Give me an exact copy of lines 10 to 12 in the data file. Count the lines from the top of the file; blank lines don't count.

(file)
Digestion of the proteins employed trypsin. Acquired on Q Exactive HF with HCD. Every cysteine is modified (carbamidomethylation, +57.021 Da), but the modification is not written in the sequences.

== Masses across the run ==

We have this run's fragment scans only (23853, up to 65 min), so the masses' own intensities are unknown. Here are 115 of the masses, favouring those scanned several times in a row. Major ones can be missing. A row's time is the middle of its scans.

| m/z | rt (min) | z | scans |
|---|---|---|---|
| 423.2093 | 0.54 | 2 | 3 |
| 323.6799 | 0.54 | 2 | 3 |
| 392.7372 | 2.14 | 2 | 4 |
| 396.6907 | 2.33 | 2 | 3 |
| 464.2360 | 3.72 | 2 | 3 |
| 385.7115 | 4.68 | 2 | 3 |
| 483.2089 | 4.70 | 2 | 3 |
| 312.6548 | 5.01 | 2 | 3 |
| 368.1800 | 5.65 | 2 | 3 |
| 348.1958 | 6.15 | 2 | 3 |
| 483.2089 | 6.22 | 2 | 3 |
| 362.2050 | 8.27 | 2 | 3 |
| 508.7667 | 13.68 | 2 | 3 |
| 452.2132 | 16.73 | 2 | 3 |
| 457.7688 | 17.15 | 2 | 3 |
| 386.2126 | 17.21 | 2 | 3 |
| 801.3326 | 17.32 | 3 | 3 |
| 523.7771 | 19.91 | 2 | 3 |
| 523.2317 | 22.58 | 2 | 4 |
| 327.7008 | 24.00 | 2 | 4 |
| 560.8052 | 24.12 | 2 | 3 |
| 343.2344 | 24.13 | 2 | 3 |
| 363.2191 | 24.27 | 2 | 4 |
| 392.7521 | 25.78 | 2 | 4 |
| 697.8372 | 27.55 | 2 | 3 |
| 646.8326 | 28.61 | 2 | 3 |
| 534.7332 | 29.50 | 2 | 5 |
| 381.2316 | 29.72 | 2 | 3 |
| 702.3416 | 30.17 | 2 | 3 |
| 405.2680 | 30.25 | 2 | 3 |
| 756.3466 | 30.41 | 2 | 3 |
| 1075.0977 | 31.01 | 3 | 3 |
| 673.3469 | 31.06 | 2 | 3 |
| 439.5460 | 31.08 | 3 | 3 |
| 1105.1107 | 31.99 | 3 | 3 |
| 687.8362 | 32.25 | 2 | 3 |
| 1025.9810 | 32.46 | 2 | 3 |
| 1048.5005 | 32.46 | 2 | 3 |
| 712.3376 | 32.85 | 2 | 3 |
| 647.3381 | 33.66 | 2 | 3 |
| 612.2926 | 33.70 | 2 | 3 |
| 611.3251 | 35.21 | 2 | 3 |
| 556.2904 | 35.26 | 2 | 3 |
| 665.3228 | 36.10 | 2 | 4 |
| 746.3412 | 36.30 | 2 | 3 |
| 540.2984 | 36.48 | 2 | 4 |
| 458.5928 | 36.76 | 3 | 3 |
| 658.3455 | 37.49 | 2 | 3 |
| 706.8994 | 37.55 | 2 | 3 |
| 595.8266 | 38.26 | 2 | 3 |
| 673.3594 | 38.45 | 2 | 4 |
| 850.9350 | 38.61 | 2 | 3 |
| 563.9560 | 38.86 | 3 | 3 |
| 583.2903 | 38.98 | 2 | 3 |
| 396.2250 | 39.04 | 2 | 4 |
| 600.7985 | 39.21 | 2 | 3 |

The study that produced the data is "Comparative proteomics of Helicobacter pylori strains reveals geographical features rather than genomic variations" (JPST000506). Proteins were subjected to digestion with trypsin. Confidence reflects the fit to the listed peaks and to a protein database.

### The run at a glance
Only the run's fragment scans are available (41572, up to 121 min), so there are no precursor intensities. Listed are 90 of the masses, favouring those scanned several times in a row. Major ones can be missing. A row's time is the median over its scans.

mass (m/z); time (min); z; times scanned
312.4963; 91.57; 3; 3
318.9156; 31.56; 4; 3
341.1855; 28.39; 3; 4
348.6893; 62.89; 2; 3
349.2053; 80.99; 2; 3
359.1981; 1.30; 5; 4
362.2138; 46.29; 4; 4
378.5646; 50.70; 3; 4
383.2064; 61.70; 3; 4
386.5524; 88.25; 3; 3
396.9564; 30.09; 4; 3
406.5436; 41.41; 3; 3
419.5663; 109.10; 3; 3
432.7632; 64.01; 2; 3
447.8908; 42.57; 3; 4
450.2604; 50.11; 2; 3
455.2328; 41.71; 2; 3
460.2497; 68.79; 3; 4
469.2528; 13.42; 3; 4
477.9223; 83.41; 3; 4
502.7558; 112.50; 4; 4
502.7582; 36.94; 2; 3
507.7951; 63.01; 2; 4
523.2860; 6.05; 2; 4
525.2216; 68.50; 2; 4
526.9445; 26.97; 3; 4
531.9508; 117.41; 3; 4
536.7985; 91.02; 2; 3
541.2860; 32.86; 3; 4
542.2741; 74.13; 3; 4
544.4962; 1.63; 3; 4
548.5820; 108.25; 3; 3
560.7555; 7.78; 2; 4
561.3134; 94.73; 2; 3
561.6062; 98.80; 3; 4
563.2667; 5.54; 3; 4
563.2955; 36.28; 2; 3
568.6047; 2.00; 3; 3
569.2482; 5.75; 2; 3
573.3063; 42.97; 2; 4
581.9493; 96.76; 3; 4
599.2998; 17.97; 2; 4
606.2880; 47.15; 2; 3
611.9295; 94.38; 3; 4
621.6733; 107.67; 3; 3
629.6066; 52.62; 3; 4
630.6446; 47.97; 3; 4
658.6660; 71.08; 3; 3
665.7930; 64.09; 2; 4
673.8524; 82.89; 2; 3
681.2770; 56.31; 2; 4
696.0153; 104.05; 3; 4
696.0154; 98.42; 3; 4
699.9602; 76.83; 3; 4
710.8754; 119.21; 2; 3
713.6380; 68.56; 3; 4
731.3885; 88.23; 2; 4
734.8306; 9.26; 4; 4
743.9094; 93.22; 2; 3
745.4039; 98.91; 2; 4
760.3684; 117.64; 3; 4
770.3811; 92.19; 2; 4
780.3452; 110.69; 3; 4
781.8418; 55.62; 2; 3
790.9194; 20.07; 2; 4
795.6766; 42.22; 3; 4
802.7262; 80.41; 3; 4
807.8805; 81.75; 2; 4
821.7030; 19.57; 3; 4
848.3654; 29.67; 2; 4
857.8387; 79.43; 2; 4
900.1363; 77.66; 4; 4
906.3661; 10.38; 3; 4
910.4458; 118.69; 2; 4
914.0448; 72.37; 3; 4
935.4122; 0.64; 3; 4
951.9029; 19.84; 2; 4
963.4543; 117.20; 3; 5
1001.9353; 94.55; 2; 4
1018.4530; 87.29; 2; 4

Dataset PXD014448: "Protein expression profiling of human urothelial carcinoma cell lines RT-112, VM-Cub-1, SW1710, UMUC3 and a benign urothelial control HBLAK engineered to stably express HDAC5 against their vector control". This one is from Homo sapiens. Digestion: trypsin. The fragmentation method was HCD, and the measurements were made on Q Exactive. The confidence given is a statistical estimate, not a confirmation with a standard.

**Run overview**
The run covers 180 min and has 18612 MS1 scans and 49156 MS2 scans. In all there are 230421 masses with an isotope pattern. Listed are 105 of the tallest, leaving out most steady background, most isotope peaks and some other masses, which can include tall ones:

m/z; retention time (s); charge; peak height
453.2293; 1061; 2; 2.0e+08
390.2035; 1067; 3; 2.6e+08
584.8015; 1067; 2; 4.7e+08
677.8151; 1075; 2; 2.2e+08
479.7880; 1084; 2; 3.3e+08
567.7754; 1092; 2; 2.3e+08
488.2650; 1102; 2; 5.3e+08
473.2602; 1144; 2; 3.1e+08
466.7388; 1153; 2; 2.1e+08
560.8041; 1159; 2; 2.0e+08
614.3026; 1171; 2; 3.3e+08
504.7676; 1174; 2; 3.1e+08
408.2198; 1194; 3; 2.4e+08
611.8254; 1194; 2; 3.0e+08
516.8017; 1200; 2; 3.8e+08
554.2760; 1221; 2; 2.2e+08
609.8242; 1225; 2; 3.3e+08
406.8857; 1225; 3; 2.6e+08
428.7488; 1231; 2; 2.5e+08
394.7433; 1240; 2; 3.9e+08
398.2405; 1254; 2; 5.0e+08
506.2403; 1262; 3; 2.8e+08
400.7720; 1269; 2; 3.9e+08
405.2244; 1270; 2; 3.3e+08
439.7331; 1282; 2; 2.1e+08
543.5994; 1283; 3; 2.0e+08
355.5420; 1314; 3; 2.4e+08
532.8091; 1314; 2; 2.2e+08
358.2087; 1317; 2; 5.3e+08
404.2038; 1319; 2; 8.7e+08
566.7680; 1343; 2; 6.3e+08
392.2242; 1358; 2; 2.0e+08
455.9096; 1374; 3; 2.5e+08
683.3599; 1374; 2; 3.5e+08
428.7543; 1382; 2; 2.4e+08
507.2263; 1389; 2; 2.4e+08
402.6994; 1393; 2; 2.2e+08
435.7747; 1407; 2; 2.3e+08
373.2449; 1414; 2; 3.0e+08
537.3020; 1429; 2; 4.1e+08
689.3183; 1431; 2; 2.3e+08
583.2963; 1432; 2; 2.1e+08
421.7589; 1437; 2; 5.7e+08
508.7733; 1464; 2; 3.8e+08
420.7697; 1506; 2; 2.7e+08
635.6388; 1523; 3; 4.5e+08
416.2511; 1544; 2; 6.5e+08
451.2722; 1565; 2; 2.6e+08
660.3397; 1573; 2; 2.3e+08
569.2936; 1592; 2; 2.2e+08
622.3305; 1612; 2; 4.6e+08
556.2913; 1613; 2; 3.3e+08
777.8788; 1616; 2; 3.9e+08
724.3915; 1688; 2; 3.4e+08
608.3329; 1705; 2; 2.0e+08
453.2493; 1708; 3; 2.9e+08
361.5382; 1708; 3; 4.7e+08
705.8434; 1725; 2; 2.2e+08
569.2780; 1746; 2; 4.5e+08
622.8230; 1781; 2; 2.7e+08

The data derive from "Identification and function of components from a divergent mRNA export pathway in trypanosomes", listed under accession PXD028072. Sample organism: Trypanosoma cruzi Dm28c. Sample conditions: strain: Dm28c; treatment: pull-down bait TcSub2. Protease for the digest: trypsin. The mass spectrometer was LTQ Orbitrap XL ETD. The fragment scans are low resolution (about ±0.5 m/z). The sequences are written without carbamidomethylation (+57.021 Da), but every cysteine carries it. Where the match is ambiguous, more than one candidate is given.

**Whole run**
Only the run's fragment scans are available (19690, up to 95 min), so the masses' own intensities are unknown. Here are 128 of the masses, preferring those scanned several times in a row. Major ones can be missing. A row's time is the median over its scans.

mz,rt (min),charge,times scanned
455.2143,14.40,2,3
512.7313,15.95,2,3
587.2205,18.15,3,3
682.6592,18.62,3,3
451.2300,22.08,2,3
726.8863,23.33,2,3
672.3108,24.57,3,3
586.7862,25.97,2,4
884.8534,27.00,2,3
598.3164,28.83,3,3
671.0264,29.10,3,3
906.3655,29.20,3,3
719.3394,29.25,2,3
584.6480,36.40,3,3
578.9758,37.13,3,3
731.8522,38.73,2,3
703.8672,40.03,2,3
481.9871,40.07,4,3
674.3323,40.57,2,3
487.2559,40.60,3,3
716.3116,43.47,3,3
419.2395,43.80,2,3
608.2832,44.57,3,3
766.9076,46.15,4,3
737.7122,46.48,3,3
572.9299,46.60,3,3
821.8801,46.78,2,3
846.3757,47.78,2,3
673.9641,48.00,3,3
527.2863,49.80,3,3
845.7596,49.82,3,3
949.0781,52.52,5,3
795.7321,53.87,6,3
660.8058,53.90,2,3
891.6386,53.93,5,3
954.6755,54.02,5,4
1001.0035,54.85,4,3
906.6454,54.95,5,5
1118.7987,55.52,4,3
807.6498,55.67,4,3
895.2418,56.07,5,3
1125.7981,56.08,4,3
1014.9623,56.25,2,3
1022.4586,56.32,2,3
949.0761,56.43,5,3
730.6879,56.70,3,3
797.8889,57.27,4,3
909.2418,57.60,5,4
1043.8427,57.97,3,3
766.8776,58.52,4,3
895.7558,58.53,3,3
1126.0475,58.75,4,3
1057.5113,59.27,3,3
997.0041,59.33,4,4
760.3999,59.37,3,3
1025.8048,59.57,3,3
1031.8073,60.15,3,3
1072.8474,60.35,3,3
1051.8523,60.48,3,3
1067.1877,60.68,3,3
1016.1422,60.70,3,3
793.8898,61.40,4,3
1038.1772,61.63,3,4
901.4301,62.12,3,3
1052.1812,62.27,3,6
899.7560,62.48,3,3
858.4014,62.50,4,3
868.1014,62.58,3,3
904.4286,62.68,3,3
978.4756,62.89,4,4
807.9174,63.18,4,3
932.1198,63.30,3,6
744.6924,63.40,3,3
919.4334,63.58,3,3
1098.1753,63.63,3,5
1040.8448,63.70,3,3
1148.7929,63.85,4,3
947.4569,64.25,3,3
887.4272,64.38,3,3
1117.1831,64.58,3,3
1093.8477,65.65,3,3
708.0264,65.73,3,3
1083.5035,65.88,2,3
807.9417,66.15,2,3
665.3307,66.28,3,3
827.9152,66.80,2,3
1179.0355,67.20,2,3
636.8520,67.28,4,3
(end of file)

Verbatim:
| 464.2360 | 3.72 | 2 | 3 |
| 385.7115 | 4.68 | 2 | 3 |
| 483.2089 | 4.70 | 2 | 3 |